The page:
The report of aberrant ratios for various marker genes in the advanced progenies of maize plants infected as seedlings with barley stripe mosaic virus (G. F. Sprague and H. H. McKinney, 1971, Genetics 67:533) has elicited considerable interest among geneticists. Attempts have been initiated in several laboratories to investigate the phenomenon further. In a recent paper, R. G. Samson et al. (1979, Genetics 92:1231) reported that the results of their investigations of a Sprague Aberrant Ratio (AR) A/a* stock [a stock supposedly homozygous dominant for all the aleurone factors other than A and in which sib matings in either direction between plants grown from colored seeds (presumed to be A/a) and plants from colorless seeds (presumed to be a/a) yielded an excess of colorless kernels over the 50% expected in such matings] suggested that such stocks might be heterozygous at another locus necessary for aleurone color. They presented no data verifying this hypothesis, however. Our data show by several types of evidence including direct tests of such stocks that two A/a* stocks are indeed heterozygous at other color factor loci. It should be noted that after the initial identification of an aberrant ratio in a self-pollinated plant (e.g., an excess of colorless kernels in a plant of the presumed genotype A/a, A2/A2, C/C, C2/C2, R/R) Sprague and McKinney maintained the AR stocks by sib-matings between plants from colored kernels and plants from colorless kernels. For two other instances of AR, an A*/a stock [in which sib matings between plants grown from colored seeds (presumed to be A/a) and plants grown from colorless seeds (presumed to be a/a) yielded an excess of colored kernels over the 50 percent expected] and an Su/su* stock Lin which sib matings between plants from Su kernels (Su/su) and those from su kernels (su/su) yielded an excess of sugary kernels], other explanations suggest themselves.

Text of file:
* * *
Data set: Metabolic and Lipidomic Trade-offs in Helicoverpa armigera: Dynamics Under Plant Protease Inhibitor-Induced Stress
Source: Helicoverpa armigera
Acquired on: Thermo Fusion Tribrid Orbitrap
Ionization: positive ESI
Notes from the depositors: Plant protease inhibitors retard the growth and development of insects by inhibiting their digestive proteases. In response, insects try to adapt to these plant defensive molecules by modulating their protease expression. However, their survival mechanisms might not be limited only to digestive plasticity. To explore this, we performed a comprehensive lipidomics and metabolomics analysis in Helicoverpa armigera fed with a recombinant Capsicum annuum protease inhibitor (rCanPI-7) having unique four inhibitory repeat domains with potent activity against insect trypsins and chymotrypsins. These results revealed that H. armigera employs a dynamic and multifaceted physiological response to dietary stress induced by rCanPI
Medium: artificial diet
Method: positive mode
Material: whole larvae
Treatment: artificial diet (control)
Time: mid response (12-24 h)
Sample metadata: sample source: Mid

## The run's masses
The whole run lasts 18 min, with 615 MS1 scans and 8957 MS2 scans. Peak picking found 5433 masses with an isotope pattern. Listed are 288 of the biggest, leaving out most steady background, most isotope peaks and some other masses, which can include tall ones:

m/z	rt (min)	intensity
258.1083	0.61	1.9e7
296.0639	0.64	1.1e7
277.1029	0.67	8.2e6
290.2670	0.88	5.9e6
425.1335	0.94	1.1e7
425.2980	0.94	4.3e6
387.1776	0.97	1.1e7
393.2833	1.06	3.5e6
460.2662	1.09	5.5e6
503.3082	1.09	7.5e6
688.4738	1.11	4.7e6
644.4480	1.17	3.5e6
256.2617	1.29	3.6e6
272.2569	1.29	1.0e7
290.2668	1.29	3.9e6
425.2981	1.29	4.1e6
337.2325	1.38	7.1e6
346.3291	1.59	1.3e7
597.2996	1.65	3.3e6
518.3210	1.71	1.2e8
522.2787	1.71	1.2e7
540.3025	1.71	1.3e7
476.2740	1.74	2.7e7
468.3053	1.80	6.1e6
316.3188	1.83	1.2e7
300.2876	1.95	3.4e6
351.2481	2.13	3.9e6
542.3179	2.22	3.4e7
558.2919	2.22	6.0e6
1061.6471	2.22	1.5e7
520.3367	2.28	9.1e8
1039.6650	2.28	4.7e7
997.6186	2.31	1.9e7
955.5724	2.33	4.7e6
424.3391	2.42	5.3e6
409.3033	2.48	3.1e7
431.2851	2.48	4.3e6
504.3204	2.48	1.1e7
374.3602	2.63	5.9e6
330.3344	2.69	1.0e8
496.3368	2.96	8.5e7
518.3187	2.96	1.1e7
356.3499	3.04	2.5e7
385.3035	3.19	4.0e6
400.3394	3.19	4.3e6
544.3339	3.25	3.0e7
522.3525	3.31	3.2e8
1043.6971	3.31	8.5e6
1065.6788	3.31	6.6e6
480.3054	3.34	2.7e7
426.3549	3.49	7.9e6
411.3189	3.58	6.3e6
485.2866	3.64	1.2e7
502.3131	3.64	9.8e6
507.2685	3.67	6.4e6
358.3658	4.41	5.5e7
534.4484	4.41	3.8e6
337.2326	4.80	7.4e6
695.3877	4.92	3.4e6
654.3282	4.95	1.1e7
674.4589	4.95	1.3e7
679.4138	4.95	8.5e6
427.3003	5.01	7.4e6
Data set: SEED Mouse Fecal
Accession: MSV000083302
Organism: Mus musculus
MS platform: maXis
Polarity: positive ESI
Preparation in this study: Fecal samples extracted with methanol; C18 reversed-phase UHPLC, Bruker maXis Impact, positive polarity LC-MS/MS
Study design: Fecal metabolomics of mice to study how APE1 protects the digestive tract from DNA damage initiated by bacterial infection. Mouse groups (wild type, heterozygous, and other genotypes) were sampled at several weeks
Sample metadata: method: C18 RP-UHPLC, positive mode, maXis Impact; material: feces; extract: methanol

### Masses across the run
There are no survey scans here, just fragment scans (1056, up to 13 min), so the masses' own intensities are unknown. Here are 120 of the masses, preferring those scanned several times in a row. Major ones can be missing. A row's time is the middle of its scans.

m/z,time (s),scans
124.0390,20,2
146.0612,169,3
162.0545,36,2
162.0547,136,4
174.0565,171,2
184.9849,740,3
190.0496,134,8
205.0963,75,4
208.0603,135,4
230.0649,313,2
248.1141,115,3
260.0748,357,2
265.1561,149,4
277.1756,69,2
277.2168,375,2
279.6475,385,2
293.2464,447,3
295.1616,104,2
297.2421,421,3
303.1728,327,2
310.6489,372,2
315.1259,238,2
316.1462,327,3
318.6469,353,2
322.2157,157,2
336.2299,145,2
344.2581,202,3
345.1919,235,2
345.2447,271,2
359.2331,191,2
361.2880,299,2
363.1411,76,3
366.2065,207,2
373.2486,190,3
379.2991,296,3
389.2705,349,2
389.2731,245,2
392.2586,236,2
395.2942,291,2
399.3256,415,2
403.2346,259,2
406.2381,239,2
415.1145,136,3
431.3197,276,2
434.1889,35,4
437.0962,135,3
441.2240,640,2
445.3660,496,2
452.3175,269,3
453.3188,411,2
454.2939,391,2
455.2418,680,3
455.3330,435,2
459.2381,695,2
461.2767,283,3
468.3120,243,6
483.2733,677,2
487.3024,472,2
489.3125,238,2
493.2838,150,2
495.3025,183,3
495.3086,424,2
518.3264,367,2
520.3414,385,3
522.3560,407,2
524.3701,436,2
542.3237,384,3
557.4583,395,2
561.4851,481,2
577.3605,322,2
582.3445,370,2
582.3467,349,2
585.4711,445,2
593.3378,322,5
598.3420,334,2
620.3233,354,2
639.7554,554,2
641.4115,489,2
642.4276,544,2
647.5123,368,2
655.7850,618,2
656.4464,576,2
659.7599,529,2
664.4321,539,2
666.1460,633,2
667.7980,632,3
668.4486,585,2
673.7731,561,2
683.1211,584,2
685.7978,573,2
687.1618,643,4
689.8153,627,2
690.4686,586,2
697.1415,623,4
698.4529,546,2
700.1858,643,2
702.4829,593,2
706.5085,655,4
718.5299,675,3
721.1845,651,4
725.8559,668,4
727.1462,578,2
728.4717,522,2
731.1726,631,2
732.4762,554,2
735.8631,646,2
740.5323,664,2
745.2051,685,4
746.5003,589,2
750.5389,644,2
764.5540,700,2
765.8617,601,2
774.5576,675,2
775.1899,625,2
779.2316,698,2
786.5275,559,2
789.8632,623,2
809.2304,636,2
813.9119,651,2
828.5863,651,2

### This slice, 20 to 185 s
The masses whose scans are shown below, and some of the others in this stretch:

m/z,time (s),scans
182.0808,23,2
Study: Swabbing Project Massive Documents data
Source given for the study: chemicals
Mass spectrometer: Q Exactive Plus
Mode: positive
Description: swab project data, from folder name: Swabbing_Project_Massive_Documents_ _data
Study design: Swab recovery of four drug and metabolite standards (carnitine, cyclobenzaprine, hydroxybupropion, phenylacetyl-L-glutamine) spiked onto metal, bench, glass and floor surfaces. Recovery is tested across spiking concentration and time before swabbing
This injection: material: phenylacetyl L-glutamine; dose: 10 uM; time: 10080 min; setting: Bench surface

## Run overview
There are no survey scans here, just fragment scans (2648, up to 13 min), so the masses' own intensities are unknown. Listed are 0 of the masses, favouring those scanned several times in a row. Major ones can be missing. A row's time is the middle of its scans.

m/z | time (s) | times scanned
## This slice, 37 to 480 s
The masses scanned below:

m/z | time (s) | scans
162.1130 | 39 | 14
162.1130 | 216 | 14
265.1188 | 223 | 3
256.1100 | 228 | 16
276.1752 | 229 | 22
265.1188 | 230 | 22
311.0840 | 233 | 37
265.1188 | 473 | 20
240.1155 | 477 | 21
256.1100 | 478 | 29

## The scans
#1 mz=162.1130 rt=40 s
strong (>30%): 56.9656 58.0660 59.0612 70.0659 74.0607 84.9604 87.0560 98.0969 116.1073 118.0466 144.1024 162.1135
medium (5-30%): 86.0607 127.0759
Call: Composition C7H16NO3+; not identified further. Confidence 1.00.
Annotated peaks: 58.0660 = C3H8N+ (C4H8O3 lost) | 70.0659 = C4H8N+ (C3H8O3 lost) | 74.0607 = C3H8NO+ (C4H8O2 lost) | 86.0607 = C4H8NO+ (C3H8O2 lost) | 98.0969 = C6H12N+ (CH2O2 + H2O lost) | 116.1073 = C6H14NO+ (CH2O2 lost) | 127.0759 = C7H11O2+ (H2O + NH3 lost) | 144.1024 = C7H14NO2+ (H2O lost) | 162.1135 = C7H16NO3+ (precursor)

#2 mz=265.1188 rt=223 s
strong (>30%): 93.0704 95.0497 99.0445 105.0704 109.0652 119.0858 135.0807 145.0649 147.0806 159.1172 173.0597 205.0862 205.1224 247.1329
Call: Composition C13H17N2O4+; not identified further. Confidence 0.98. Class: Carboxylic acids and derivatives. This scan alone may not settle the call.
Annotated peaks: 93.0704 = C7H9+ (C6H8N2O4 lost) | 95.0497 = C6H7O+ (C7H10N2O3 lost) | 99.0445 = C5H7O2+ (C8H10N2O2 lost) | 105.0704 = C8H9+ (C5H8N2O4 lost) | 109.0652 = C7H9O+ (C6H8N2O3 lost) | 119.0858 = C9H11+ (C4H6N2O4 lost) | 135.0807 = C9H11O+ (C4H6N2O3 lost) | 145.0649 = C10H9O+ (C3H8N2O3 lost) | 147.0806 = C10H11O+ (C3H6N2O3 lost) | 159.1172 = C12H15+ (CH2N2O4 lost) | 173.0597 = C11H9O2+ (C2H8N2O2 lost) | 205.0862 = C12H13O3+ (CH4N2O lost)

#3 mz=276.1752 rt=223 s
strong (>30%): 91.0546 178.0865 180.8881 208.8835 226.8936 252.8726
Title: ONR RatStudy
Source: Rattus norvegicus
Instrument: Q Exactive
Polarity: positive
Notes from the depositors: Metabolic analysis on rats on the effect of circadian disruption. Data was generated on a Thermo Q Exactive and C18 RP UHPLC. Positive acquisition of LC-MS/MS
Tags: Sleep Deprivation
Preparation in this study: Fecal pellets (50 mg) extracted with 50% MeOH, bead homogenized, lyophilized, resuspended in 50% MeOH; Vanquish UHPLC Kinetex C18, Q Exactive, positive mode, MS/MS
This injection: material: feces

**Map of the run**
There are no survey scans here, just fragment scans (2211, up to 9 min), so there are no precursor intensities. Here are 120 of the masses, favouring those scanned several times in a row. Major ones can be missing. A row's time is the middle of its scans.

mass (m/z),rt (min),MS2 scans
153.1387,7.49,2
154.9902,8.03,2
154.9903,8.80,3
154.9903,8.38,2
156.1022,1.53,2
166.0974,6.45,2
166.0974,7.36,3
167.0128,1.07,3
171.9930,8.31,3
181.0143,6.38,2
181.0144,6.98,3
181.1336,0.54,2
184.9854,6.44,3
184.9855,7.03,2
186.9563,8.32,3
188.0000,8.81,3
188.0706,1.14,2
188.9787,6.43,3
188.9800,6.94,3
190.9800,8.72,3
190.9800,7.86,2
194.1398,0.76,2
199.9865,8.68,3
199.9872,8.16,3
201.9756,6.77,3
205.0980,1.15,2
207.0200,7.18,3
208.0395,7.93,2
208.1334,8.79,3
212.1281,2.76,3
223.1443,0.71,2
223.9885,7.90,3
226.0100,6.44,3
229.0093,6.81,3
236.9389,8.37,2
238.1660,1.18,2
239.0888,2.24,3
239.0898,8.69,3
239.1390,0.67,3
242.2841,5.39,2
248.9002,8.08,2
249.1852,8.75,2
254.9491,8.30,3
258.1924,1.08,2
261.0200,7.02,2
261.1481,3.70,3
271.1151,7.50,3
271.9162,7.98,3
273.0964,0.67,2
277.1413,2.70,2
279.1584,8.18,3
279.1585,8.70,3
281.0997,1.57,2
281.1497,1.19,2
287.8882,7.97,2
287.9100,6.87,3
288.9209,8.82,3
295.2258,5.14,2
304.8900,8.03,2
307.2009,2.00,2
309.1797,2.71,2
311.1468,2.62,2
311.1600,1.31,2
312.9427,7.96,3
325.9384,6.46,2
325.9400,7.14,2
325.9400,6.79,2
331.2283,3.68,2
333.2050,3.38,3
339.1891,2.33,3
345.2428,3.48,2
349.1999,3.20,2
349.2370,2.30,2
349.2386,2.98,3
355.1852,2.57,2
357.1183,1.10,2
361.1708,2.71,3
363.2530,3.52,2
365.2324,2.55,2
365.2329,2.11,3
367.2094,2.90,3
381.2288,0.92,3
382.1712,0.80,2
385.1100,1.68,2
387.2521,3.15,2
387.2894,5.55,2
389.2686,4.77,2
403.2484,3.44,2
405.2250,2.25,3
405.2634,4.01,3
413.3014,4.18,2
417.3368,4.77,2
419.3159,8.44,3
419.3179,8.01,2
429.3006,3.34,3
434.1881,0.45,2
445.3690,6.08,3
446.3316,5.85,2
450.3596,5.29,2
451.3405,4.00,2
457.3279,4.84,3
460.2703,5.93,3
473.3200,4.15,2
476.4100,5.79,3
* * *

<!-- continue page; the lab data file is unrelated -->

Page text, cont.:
In 1977, we received from G. F. Sprague seeds of the cross, A-p/a x a/a [Sprague 1976 441(1) x 442(1)]. This stock gave aberrant ratios of colored (pale) to colorless (an excess of colorless) in sib-matings between plants from colored and plants from colorless seeds. Two types of crosses were made--sib-matings in both directions between plants from colored kernels and plants from colorless kernels and crosses in both directions between our W22 a tester and the plants from colored kernels. The purpose of these crosses was to verify the observations of Sprague and McKinney that (1) there was an excess of colorless kernels in crosses between plants from colored and colorless kernels from the cross of presumed A/a or (a-p/a) x presumed a/a regardless of the direction in which the cross is made; (2) one observes expected proportions (0.5) of colorless kernels when plants from colored kernels (from A/a x a/a) are crossed either as male or female by an a tester; (3) one can recover aberrant ratio stocks after such an outcross.
Table 1. The percentage of colorless kernels observed in various crosses
involving Aberrant Ratio stocks
|Year, row||Presumed Genotype||Source of Stock||Pollinations Made||Percent Colorless Kernels|
|1977, 17687-89||a-p/a||Sprague 1976 441(1) x 442(1) Colored (pale)||X17690-92||51, 62, 58, 59, 70, 59|
|X17695-91||54, 51, 44|
|1977, 17690-92||a/a||Sprague 1976 441(1) x 442(1) Colorless||X17687-89||66, 65, 61, 69, 62, 59|
|1977, 17695-96||a/a tester||Nelson 1974 10429 selfed||X17687-89||44, 50, 47, 46, 49, 50, 52|